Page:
7 7 which can occur when propofol is used at >4mg/Kg/Hr for more than 24 hours also attracted marks. Syllabus: G2a 1&2 Reference Text: Pharmacology and Physiology in Anesthetic Practice / R K Stoelting 4 (80%) candidates passed this question 11. Describe the adult coronary circulation (50% of marks). Describe the physiological control of the coronary circulation (50% of marks). For a good pass candidates were expected to cover at least the following areas - Anatomy of the coronary arteries and their supply, variations in supply and venous circulation Other unique features - coronary sinus saturation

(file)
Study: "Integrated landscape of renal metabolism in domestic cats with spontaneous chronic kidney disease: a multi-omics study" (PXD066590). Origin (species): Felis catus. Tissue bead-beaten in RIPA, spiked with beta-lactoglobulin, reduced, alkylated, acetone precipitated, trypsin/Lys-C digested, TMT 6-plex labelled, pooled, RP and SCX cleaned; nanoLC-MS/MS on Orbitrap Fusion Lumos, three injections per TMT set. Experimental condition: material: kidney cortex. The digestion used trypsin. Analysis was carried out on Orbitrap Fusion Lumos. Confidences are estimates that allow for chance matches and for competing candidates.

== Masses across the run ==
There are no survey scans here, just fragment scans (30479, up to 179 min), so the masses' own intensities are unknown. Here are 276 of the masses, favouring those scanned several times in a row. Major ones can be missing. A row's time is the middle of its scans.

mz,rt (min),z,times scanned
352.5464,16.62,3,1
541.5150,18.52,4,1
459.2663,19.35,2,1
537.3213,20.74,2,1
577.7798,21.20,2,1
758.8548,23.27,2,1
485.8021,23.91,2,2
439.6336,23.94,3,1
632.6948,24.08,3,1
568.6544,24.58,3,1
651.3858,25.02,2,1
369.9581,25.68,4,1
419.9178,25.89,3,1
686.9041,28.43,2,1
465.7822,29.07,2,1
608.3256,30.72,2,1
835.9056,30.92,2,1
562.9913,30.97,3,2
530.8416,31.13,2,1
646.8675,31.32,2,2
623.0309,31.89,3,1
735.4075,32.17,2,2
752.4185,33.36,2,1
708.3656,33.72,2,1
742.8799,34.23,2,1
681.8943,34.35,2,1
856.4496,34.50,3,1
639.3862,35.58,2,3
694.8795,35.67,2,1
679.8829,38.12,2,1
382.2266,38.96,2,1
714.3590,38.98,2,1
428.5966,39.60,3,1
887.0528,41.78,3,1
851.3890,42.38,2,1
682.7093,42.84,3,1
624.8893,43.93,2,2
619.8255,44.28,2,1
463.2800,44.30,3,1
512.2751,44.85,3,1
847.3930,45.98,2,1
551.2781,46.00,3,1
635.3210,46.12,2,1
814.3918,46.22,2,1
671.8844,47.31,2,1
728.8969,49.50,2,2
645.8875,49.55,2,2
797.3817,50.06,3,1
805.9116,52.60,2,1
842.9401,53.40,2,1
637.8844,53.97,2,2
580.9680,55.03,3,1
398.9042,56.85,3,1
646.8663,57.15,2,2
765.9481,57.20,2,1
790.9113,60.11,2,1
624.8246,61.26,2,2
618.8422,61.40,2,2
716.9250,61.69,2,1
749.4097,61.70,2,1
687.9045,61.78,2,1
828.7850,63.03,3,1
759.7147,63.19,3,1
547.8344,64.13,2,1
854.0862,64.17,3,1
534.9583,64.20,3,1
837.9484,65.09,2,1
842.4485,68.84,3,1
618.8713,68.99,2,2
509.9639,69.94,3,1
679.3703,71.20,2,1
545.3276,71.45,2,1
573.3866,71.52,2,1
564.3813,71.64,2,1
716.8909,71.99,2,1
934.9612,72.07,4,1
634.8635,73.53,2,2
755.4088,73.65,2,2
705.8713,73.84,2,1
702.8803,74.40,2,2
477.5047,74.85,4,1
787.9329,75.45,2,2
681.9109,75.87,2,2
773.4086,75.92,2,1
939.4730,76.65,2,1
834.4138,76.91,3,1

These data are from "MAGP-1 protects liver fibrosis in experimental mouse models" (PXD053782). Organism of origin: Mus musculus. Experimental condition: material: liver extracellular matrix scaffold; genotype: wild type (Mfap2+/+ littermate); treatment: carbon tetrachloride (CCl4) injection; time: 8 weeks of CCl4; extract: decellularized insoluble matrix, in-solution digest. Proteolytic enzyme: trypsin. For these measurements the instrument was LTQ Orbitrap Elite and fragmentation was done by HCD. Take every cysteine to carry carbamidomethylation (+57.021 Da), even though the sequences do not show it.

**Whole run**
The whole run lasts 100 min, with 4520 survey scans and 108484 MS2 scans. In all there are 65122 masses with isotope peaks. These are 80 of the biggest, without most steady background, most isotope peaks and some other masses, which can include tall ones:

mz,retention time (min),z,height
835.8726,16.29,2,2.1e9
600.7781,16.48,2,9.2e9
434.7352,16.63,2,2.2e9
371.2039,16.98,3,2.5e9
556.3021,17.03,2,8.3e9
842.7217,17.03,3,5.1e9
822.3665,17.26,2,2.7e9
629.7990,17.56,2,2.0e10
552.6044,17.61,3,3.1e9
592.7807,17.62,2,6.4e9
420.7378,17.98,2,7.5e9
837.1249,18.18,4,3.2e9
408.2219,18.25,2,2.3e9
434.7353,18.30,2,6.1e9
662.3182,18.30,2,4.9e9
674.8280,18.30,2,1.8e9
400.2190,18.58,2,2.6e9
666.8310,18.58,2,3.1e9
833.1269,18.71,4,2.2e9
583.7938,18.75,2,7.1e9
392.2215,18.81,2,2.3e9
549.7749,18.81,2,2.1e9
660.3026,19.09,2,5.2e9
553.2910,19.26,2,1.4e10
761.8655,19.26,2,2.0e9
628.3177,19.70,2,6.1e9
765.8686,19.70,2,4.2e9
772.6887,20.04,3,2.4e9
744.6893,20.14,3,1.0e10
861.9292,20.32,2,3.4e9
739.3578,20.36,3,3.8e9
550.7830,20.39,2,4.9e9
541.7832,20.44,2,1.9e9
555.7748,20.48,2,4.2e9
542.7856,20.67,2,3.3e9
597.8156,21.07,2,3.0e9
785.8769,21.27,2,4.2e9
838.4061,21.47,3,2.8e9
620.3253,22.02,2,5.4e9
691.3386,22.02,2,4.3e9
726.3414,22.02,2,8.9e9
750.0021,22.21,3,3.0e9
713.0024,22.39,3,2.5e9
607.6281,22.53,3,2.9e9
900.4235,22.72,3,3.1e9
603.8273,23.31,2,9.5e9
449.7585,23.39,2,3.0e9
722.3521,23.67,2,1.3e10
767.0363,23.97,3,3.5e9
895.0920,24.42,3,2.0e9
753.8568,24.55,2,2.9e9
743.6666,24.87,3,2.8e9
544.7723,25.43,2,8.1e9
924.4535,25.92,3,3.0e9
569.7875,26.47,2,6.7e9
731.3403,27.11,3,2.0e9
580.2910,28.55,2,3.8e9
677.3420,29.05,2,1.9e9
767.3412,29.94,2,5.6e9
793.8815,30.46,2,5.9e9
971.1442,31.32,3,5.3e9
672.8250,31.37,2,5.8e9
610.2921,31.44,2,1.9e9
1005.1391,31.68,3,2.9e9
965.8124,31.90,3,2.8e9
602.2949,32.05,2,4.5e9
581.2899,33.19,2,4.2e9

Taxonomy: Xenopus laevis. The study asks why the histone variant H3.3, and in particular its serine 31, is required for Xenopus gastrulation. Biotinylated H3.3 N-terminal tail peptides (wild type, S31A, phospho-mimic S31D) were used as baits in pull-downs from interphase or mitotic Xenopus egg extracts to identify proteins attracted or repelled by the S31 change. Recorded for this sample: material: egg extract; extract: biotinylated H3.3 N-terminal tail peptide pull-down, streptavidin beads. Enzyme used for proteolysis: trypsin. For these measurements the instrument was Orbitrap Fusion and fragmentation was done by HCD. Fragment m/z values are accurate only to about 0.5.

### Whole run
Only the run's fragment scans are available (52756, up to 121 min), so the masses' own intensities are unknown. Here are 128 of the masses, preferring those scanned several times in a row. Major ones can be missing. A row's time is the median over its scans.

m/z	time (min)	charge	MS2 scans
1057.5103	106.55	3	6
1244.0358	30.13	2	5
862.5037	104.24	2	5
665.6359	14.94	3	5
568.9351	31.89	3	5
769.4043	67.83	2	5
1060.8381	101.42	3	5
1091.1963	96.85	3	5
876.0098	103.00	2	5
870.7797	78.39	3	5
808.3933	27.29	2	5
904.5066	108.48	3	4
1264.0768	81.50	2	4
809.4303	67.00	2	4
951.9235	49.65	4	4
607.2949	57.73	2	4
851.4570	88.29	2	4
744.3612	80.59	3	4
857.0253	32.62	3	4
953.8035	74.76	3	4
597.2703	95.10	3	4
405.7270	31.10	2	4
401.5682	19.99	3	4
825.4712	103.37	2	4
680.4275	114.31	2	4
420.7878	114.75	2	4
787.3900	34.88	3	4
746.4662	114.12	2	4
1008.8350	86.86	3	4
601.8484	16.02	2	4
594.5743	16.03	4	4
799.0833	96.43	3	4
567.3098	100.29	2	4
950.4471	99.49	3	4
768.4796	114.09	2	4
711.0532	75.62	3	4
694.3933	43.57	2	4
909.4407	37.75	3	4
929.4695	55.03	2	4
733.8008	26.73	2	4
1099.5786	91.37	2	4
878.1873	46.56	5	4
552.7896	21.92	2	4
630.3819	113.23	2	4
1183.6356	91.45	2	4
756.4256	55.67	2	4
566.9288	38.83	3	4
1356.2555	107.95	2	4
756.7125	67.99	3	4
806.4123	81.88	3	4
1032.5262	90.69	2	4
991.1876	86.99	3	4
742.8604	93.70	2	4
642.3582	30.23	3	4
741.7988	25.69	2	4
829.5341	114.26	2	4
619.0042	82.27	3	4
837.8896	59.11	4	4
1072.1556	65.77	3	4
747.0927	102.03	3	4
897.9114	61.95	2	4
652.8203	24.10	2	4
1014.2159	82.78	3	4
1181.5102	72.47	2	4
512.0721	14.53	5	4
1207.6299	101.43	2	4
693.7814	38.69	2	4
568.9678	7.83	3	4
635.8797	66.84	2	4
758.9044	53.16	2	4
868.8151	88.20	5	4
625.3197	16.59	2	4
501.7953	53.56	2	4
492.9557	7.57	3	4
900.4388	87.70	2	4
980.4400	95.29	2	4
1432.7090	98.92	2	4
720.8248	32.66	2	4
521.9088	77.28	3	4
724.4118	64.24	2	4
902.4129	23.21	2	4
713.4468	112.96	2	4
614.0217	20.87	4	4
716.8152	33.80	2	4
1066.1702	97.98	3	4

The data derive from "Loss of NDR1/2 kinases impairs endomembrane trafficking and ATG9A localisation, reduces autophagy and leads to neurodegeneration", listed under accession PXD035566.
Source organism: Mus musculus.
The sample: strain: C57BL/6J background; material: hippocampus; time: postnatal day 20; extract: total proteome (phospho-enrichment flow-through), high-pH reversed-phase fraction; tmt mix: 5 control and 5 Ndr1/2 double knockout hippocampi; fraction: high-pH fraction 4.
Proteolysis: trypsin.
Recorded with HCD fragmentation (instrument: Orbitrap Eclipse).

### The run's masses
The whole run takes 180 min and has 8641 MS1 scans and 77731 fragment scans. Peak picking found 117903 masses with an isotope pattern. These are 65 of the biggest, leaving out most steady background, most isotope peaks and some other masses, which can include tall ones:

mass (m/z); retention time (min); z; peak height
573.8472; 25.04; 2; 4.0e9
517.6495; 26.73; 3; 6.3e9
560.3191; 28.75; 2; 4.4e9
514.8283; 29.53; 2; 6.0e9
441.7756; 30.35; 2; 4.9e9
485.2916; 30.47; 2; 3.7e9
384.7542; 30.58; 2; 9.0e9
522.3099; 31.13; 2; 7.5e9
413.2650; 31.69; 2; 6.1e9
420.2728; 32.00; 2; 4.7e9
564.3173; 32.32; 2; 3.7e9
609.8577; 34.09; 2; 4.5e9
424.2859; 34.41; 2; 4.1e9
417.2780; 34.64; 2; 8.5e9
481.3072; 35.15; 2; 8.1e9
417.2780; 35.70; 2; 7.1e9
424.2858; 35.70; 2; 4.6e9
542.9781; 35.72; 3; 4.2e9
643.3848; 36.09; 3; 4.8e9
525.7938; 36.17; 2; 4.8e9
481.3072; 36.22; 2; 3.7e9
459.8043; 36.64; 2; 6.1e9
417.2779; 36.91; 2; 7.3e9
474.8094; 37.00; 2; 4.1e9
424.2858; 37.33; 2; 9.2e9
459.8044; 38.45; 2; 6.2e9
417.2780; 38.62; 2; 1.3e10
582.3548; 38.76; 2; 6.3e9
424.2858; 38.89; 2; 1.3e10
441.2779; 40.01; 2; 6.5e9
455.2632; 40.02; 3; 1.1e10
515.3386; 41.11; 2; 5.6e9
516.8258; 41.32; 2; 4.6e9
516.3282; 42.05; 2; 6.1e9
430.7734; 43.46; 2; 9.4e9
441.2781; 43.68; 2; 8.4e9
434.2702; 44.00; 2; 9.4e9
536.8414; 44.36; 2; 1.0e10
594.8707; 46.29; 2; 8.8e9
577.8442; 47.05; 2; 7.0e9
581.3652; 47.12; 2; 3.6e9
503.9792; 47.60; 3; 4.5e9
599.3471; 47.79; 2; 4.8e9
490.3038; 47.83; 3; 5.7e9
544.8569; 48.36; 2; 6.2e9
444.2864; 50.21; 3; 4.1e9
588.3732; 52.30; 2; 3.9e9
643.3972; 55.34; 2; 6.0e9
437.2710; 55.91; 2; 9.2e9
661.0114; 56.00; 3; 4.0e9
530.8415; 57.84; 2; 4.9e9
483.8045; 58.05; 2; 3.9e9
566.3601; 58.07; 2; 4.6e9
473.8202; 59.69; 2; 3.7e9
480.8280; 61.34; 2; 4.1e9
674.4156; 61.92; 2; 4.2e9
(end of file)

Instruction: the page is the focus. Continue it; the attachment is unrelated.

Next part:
8 8 renal blood flow owing to a differential effect of sympathetic stimulation constricting the efferent arteriole to a greater degree than the afferent arteriole. Syllabus: C1f 2a, d D2i Reference Text: Guyton Chp 26 4 (80%) candidates passed this question PAPER 2 1. Classify antiarrhythmic drugs, including their mechanisms of action, and give an example of one drug from each group. This question again highlighted the importance of candidates utilising a predetermined format or structure to their questions. Well structured responses were less likely to overlook important details, which was the predominate weakness for some candidates. A table format was one useful way of displaying a good answer, for example - Vaughan Williams' Class Electrophysiology Examples I. Na-Channel Blockers Ia. phase 0 quinidine conduction v disopyramide repolarisation procainamide APD Ib. , phase 0 lignocaine conduction v phenytoin repolarisation tocainide, mexiletine APD Ic. phase 0 flecanide conduction v ecainide, lorcainide repolarisation APD II. blockers propranolol atenolol, esmolol III. Prolong Repolarisation K-channel blocker amiodarone bretylium, sotalol IV. Calcium Entry Blockers verapamil diltiazem NB: Many agents have effects in more than 1 class. Various agents do not fit into this classification, therefore some add a Class V = other, e.g. digoxin. Syllabus: C2c Reference Text: Goodman and Gillman Chp 34 3 (60%) candidates passed this question